If you're asking "when and why did he also have the name Octavianus?", your friend and Draconis gave you the answer.
If instead you're asking "in what contexts was he called Octavianus, once he gained this name?" the answer is that probably only his enemies, or at least those who weren't exactly allies, called him like that: it's safe to say that he didn't want his modest origins to be highlighted, while his enemies obviously did (notably Mark Antony*). Besides, among the tria nomina the informal one is the praenomen - so after he became Imperator, and later Augustus, virtually no one called him Octavianus. His close relatives (well, at least his wife Livia) may still have called him Gaius, close friends either Gaius or Caesar. After becoming Augustus, everyone else called him Divus Augustus.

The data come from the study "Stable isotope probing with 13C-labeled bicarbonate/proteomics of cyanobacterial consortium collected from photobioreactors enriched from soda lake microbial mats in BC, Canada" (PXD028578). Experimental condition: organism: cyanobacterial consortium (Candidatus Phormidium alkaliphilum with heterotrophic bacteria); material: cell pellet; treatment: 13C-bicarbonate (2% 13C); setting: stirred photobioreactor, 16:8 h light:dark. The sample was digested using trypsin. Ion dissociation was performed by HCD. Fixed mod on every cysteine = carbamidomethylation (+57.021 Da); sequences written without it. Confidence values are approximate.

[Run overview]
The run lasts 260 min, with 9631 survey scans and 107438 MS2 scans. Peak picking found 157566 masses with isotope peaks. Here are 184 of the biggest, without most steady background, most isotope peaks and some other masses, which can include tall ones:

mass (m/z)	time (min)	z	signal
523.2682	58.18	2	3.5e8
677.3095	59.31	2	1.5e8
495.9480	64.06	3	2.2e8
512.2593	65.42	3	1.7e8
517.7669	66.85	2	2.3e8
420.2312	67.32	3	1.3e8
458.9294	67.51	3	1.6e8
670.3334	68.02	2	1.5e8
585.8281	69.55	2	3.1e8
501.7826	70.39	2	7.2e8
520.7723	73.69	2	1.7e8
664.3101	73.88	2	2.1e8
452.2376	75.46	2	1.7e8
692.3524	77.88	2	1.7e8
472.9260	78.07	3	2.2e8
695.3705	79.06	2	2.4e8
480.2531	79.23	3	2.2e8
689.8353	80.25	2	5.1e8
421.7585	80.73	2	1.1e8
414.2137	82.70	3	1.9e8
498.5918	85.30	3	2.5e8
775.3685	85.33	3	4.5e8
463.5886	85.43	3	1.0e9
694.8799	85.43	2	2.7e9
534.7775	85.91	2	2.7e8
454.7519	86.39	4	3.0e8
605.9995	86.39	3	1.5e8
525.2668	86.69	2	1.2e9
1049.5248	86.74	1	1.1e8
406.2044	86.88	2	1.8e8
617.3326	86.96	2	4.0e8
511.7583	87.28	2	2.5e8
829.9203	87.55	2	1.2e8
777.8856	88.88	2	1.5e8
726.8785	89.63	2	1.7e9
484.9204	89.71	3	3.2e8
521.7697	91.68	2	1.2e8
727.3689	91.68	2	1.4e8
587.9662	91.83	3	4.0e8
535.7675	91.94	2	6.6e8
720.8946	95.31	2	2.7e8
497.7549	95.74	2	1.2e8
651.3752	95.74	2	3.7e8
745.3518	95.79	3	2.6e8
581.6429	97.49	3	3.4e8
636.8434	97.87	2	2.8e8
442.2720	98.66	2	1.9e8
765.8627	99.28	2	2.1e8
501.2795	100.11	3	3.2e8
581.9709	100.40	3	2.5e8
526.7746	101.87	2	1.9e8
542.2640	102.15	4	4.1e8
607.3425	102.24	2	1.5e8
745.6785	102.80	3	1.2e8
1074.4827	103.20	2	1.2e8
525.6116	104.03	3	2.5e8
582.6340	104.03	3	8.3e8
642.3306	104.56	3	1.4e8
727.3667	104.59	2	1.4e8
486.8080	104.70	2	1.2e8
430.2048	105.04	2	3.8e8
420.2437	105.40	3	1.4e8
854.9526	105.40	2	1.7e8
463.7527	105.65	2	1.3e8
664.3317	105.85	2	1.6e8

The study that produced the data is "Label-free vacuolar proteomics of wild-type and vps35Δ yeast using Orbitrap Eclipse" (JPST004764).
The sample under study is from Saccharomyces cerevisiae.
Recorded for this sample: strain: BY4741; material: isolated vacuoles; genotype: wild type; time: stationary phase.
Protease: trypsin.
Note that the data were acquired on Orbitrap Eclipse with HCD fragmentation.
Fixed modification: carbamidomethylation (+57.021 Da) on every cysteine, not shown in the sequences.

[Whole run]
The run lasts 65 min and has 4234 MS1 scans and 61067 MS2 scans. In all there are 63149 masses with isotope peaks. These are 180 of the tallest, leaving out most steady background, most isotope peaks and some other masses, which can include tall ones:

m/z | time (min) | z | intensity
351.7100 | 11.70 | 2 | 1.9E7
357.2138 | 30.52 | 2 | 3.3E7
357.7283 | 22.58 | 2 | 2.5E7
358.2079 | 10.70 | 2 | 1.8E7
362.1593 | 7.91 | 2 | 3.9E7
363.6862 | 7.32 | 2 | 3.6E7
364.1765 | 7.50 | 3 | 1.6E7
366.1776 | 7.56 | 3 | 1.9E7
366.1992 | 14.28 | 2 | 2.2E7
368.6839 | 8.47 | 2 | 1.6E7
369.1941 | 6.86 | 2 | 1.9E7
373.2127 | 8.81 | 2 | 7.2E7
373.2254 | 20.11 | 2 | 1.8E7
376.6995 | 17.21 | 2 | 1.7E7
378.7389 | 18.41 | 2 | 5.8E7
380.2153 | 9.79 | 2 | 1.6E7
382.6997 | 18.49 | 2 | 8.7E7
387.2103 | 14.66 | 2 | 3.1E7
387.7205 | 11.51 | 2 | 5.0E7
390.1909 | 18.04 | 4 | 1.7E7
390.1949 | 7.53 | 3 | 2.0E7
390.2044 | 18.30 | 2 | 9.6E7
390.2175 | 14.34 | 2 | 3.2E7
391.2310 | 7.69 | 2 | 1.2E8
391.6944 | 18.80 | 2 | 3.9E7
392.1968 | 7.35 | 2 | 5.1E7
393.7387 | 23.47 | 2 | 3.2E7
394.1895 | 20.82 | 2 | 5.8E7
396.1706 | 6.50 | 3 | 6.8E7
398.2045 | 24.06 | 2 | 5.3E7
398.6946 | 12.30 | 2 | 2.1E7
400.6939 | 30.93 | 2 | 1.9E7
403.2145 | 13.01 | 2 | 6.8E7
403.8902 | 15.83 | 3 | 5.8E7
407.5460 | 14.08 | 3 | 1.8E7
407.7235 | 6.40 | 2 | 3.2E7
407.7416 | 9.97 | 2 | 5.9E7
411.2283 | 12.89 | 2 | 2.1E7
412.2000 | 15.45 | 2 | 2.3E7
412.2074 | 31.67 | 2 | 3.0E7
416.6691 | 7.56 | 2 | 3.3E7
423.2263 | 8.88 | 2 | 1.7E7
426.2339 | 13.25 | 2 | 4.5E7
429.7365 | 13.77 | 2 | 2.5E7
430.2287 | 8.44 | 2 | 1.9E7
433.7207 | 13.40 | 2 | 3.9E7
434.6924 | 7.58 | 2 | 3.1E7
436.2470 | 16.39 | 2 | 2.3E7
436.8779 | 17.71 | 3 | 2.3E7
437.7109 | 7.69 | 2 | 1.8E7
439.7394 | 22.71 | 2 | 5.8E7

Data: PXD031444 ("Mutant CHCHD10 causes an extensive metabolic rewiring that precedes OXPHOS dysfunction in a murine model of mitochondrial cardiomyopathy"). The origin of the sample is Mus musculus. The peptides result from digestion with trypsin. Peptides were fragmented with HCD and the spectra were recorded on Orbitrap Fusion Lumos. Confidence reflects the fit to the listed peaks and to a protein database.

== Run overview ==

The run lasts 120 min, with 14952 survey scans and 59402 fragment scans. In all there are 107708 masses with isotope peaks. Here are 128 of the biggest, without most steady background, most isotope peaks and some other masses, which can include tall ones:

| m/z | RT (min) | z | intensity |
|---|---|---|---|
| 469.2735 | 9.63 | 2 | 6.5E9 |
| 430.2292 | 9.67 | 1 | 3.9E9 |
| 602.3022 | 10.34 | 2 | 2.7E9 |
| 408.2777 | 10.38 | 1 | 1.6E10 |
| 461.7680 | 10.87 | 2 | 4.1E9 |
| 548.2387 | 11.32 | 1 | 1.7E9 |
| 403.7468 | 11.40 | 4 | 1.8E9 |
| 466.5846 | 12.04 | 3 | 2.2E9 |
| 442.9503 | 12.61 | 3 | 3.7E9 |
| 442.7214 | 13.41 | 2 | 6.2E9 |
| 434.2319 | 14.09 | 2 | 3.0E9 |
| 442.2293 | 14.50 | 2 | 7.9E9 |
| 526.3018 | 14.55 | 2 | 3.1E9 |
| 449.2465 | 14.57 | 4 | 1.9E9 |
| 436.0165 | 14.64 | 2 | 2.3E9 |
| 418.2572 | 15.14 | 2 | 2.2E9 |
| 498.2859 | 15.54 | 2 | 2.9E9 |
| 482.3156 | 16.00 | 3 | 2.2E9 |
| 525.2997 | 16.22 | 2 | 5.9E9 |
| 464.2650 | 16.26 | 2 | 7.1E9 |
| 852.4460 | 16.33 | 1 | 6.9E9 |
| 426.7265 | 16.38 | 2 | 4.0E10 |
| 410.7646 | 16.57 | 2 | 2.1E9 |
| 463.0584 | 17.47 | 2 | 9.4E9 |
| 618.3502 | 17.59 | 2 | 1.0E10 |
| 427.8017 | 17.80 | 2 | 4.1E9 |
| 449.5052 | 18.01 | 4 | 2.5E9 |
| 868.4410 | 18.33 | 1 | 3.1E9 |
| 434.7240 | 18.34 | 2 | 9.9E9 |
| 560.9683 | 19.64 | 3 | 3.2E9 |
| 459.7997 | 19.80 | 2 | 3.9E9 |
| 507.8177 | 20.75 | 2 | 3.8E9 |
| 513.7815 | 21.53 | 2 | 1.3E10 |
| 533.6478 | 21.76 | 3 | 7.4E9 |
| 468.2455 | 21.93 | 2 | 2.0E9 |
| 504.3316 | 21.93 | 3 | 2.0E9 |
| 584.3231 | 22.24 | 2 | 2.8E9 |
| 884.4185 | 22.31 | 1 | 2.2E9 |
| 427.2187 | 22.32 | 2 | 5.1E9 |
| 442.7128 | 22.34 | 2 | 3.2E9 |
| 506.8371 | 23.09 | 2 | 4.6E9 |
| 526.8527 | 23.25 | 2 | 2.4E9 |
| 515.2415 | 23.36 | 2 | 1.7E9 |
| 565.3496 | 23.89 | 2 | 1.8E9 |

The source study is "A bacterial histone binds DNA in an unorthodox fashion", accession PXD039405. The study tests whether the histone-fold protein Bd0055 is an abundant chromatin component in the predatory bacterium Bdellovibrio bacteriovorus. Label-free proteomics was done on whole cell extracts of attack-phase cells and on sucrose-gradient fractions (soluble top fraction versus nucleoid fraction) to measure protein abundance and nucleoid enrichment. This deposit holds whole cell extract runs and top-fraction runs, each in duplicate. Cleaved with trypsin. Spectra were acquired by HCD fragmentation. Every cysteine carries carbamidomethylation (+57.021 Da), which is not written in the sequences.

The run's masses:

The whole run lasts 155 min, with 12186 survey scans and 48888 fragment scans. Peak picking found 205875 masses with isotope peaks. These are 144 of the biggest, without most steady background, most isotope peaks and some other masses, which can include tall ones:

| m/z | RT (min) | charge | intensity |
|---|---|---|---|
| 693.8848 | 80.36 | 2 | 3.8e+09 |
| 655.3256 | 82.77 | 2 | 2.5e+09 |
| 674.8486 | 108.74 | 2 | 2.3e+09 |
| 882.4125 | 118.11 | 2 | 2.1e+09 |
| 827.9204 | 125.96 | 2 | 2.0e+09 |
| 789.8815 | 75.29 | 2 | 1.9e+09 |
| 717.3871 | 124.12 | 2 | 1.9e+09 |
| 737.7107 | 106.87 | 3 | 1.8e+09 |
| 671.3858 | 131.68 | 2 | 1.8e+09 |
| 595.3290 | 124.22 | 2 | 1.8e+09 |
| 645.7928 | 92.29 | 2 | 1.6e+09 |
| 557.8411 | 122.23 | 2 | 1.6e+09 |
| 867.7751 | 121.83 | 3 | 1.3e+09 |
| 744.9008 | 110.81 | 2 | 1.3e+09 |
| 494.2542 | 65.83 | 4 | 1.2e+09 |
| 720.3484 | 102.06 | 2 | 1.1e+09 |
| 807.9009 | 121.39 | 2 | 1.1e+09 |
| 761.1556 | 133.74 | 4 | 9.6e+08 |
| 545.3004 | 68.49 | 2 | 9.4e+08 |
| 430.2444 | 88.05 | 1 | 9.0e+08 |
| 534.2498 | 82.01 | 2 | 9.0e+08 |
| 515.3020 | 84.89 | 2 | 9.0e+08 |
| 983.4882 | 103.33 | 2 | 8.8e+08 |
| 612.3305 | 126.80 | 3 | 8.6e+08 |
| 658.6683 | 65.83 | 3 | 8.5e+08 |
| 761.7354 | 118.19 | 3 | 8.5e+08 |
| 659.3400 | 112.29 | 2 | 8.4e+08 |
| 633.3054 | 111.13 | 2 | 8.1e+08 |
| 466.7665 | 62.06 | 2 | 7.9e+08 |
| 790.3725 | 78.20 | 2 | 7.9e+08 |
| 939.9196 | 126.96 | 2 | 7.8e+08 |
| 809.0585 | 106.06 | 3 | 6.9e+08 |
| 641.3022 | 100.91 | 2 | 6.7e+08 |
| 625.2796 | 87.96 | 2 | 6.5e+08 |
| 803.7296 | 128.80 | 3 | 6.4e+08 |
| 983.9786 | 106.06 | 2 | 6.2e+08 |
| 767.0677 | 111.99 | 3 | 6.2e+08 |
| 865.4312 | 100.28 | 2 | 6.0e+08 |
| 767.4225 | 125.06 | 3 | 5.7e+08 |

Going on a tangent, it is interesting to note that by the start of the 2nd century AD, the informal name had become the cognomen, due to the extreme scarcity of praenomina faced with the population explosion, which had made them quite impractical.
*EDIT: As a matter of fact, Suetonius tells us that Antony went even further, calling him Thurinus with disdain - this was his original cognomen, though not even Suetonius is sure about the origin of it.
It was instead Cicero, and presumably other similar republican figures, who called him Octavianus - it makes sense for him to refer to Caesar's adoption, because Cicero hoped young Octavius could be manipulated to restore the Republic, and had a great respect for Caesar.